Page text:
How much does this show us about Shabbos that even the holiest work possible is prohibited. Moshe is saying that any physical labor automatically has some piece of gashmius attached to it, even though the Mishkan was built for spirituality and nothing else, when you preform physical labor it becomes a gashmius activity no matter what the purpose. And no amount of gashmius is allowed on Shabbos no matter what the reason for it. We must use this to realize what Shabbos is supposed to be like and hopefully have a more rewarding and fulfilling Shabbos because of it.
Shabbat Shalom!


Thursday, February 17, 2011

Dvar Torah for Parshas Ki Sisa

How low can you sink when you have reached the highest level man has ever known, that is the question from this week’s parshah. Only forty days after hearing and accepting the Aseres Hadibros at Har Sinai, the Bnei Yisrael built an idol in the form of a calf and called it their new god, even though one of the very mitzvos they had heard at the mountain was to not serve any other god other than Hashem. What caused them to fall this far and who was responsible for it are questions that all the Meforshim discuss. The bottom line is, this sin, known as the עגל הזהב the Golden Calf, almost led to the destruction of the entire Jewish Nation. Only through much teshuvah and intervention on Moshe’s part did Hashem lift that decree. May that chapter of Jewish History be kept closed.
At the end of this week’s parshah, after Moshe davens on behalf of Bnei Yisrael and receives a new set of Luchos (tablets- Moshe broke the first set when he came down from Har Sinai and saw the Jews celebrating the עגל), Hashem reiterates the prohibition of serving idols, known in Hebrew as אֱלֹהֵי מַסֵּכָה (literally, “molten gods”). He then proceeds to give Moshe what looks like the most random list of mitzvos you could think of. For the next nine pesukim he tells Moshe the mitzvos of Pesach, bringing a first-born cow or sheep as a sacrifice, redeeming a first-born donkey and bringing the replacement as a sacrifice, Shabbos (with Shmittah included), Shavuos, Succos, the obligation to visit the Beis Hamikdash three times a year, the prohibition of chametz on Pesach, the bringing of the Bichurim (first fruits) on Shavous, and cooking milk with meat. It is easy to think of a reason why Pesach, Shavuos and Succos would be together, but why here? And what about the rest of the mitzvos listed, what connection do they have to each other?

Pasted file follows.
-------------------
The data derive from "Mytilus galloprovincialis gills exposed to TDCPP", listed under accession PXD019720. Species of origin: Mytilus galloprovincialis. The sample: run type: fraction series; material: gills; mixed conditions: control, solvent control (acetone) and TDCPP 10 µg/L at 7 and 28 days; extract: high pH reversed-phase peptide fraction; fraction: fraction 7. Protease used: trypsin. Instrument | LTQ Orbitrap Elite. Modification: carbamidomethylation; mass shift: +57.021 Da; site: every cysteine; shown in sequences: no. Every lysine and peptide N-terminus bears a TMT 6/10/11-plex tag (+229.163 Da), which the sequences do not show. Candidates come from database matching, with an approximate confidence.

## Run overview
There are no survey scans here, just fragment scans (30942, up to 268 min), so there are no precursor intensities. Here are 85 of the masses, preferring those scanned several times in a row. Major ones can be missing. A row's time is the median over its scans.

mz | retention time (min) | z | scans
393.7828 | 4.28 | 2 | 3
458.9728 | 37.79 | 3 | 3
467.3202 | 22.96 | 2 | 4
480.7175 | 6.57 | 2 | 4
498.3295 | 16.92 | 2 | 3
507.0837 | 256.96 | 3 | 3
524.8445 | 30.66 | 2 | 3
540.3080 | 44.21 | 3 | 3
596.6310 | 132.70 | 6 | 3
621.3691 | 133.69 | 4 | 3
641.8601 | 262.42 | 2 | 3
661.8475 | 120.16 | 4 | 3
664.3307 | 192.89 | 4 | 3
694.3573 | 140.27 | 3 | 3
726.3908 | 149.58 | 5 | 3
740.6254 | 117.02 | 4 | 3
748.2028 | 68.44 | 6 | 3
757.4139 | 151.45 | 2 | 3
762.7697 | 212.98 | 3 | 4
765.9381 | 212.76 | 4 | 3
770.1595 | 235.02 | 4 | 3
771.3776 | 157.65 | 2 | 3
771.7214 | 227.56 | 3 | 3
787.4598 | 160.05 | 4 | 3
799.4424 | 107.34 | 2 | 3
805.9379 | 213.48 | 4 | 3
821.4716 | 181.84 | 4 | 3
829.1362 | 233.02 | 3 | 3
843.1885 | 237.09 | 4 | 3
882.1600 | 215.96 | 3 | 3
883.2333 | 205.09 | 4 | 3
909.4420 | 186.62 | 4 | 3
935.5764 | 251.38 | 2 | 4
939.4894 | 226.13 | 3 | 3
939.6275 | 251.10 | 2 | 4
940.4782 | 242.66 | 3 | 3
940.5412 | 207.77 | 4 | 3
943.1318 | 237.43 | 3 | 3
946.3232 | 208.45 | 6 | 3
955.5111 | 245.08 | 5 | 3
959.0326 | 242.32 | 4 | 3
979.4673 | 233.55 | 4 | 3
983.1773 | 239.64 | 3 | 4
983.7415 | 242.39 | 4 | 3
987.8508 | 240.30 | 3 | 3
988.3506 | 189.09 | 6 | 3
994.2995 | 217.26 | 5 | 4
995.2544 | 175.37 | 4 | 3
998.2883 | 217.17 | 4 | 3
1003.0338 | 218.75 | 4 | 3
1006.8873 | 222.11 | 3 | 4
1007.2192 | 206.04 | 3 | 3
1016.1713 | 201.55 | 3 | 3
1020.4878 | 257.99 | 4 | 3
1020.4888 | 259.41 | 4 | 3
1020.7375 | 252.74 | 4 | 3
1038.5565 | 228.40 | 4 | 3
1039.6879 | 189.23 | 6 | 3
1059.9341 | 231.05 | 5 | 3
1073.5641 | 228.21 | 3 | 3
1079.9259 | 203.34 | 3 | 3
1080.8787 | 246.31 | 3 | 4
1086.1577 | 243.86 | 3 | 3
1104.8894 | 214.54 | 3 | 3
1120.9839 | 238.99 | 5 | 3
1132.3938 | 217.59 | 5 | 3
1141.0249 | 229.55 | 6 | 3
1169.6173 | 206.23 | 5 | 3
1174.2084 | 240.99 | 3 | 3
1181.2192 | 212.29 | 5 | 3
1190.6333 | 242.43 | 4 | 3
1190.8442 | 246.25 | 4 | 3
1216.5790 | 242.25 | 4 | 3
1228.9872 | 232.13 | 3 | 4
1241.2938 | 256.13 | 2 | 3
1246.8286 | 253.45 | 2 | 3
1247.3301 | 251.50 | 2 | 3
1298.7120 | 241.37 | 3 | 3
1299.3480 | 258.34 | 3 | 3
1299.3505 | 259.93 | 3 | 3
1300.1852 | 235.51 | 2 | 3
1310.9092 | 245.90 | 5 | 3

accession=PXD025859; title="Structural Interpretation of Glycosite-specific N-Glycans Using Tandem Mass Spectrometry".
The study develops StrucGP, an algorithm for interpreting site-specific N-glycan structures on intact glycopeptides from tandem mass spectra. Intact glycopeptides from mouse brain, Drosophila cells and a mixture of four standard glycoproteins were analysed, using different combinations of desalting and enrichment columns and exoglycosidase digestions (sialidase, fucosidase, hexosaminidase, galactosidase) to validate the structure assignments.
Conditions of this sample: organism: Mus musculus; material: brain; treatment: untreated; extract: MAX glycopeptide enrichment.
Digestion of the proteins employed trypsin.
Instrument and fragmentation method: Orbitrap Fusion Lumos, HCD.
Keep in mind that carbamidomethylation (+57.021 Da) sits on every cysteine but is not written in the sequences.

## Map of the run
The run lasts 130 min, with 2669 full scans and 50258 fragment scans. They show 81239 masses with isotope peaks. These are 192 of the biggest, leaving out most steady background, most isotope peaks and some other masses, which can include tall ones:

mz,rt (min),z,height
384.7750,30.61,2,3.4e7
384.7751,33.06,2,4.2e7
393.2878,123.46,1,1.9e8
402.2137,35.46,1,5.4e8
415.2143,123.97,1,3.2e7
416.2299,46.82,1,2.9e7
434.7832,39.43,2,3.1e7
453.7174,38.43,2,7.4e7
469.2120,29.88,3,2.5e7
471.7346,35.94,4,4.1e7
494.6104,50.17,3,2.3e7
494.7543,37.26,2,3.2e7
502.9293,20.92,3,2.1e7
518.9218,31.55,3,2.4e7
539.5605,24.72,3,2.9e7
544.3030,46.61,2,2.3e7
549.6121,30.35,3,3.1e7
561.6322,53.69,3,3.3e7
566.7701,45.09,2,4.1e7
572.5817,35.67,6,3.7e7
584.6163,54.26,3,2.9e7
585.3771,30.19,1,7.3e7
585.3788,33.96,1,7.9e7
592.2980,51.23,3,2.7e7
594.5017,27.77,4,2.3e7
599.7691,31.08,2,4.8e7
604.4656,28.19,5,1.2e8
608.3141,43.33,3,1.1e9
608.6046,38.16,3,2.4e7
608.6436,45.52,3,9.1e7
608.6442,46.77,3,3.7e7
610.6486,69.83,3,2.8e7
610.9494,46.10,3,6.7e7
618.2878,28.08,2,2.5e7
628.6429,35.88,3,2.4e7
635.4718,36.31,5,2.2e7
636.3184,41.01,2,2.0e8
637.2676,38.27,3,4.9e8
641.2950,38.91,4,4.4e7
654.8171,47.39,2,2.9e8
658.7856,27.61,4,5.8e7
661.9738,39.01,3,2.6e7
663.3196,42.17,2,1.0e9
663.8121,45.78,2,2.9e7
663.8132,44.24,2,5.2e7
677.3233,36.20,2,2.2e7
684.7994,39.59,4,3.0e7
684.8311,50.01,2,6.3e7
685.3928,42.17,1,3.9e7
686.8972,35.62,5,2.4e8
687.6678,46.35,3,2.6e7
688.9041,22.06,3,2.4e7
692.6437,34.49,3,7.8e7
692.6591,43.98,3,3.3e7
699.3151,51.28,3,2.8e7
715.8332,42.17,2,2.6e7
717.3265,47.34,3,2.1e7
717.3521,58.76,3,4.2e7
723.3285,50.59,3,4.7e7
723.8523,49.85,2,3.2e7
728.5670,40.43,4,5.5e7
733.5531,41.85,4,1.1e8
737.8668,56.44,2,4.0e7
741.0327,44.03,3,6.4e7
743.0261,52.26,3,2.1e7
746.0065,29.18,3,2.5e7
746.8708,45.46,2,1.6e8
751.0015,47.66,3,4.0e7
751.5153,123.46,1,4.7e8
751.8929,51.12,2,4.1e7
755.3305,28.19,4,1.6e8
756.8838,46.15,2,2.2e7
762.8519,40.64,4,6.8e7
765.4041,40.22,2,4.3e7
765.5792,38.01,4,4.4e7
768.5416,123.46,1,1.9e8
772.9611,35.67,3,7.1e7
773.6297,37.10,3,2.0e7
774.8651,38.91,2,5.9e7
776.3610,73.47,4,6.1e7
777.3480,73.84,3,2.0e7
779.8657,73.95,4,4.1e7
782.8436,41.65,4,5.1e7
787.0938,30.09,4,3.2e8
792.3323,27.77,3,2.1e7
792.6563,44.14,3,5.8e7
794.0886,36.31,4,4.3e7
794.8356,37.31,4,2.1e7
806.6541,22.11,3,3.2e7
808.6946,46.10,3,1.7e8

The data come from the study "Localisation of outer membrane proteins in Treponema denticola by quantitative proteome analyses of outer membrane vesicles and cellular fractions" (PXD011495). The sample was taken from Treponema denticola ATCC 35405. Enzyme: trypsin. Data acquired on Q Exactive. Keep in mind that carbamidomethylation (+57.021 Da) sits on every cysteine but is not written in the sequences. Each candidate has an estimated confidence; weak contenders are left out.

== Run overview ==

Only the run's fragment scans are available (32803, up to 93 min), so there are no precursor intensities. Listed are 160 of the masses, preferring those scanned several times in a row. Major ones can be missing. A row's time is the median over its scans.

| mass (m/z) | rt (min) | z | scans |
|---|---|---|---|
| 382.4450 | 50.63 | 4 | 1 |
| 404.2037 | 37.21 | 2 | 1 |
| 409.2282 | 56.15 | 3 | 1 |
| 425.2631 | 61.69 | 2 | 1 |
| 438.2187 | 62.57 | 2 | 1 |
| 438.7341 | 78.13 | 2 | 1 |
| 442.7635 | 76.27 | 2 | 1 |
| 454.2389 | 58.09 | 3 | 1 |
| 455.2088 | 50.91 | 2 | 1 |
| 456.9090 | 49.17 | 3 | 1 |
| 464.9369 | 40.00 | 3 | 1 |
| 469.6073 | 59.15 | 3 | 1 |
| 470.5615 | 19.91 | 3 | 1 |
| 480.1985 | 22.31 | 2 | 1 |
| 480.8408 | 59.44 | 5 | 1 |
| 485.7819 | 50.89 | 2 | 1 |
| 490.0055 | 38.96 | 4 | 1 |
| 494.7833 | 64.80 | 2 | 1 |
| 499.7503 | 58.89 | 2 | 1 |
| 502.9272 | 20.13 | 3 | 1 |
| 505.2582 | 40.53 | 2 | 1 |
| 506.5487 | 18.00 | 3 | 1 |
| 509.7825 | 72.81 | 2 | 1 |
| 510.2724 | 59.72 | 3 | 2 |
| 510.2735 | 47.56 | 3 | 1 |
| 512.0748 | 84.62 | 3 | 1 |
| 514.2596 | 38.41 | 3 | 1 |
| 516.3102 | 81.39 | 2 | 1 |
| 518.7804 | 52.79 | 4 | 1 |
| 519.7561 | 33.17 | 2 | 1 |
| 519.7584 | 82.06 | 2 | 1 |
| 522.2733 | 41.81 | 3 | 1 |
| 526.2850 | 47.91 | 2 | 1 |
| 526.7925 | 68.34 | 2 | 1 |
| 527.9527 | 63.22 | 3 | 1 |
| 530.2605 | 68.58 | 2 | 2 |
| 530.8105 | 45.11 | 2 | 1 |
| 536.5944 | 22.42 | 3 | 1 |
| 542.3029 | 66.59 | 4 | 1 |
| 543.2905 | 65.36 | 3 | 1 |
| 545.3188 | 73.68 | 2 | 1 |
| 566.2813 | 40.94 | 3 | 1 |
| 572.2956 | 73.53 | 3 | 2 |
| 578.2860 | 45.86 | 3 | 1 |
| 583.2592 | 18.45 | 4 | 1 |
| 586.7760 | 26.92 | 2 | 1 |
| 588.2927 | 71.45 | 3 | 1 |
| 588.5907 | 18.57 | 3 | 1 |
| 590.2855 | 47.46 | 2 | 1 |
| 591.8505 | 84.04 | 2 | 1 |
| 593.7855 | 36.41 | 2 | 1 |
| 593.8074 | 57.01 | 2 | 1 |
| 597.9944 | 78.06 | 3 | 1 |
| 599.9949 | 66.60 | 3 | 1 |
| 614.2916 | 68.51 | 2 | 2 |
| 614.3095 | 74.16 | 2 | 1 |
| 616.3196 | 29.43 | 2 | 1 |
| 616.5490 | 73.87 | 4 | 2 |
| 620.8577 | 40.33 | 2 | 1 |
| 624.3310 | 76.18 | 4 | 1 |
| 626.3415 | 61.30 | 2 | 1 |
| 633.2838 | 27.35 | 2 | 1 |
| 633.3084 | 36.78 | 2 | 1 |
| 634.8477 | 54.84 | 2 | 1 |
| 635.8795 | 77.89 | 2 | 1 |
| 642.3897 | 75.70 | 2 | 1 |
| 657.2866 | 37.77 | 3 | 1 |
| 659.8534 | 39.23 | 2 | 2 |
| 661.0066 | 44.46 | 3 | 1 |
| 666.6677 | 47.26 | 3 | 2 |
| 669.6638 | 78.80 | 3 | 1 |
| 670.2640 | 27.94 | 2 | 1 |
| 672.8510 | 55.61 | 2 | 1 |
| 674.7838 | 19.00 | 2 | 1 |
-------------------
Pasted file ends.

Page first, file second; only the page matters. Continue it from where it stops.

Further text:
The Seforno explains that אֱלֹהֵי מַסֵּכָה are used by people who want to live in the moment. He doesn’t explain the idea further, but I think the explanation is like this; a person builds an Avodah Zarah (idol) in order to connect to the power of a celestial being (i.e. sun, moon, stars)   which he believes will help him. However, he can only connect to that being while it is in “power”. For example, a person would only be able to channel the power of the stars at night. What the Seforno means by “living in the moment” is that a person who serves idols uses the power of something in order to get help now from something that can only help him now, as opposed to Hashem who is always around and ready to help us at any second of the day. The Seforno explains that these mitzvos are examples of how we have our own power to “live in the moment”. All these mitzvos have a specific time of year in which they are applicable and through them, every time throughout the entire year has its own time when Hashem set up a mitzvah to help you.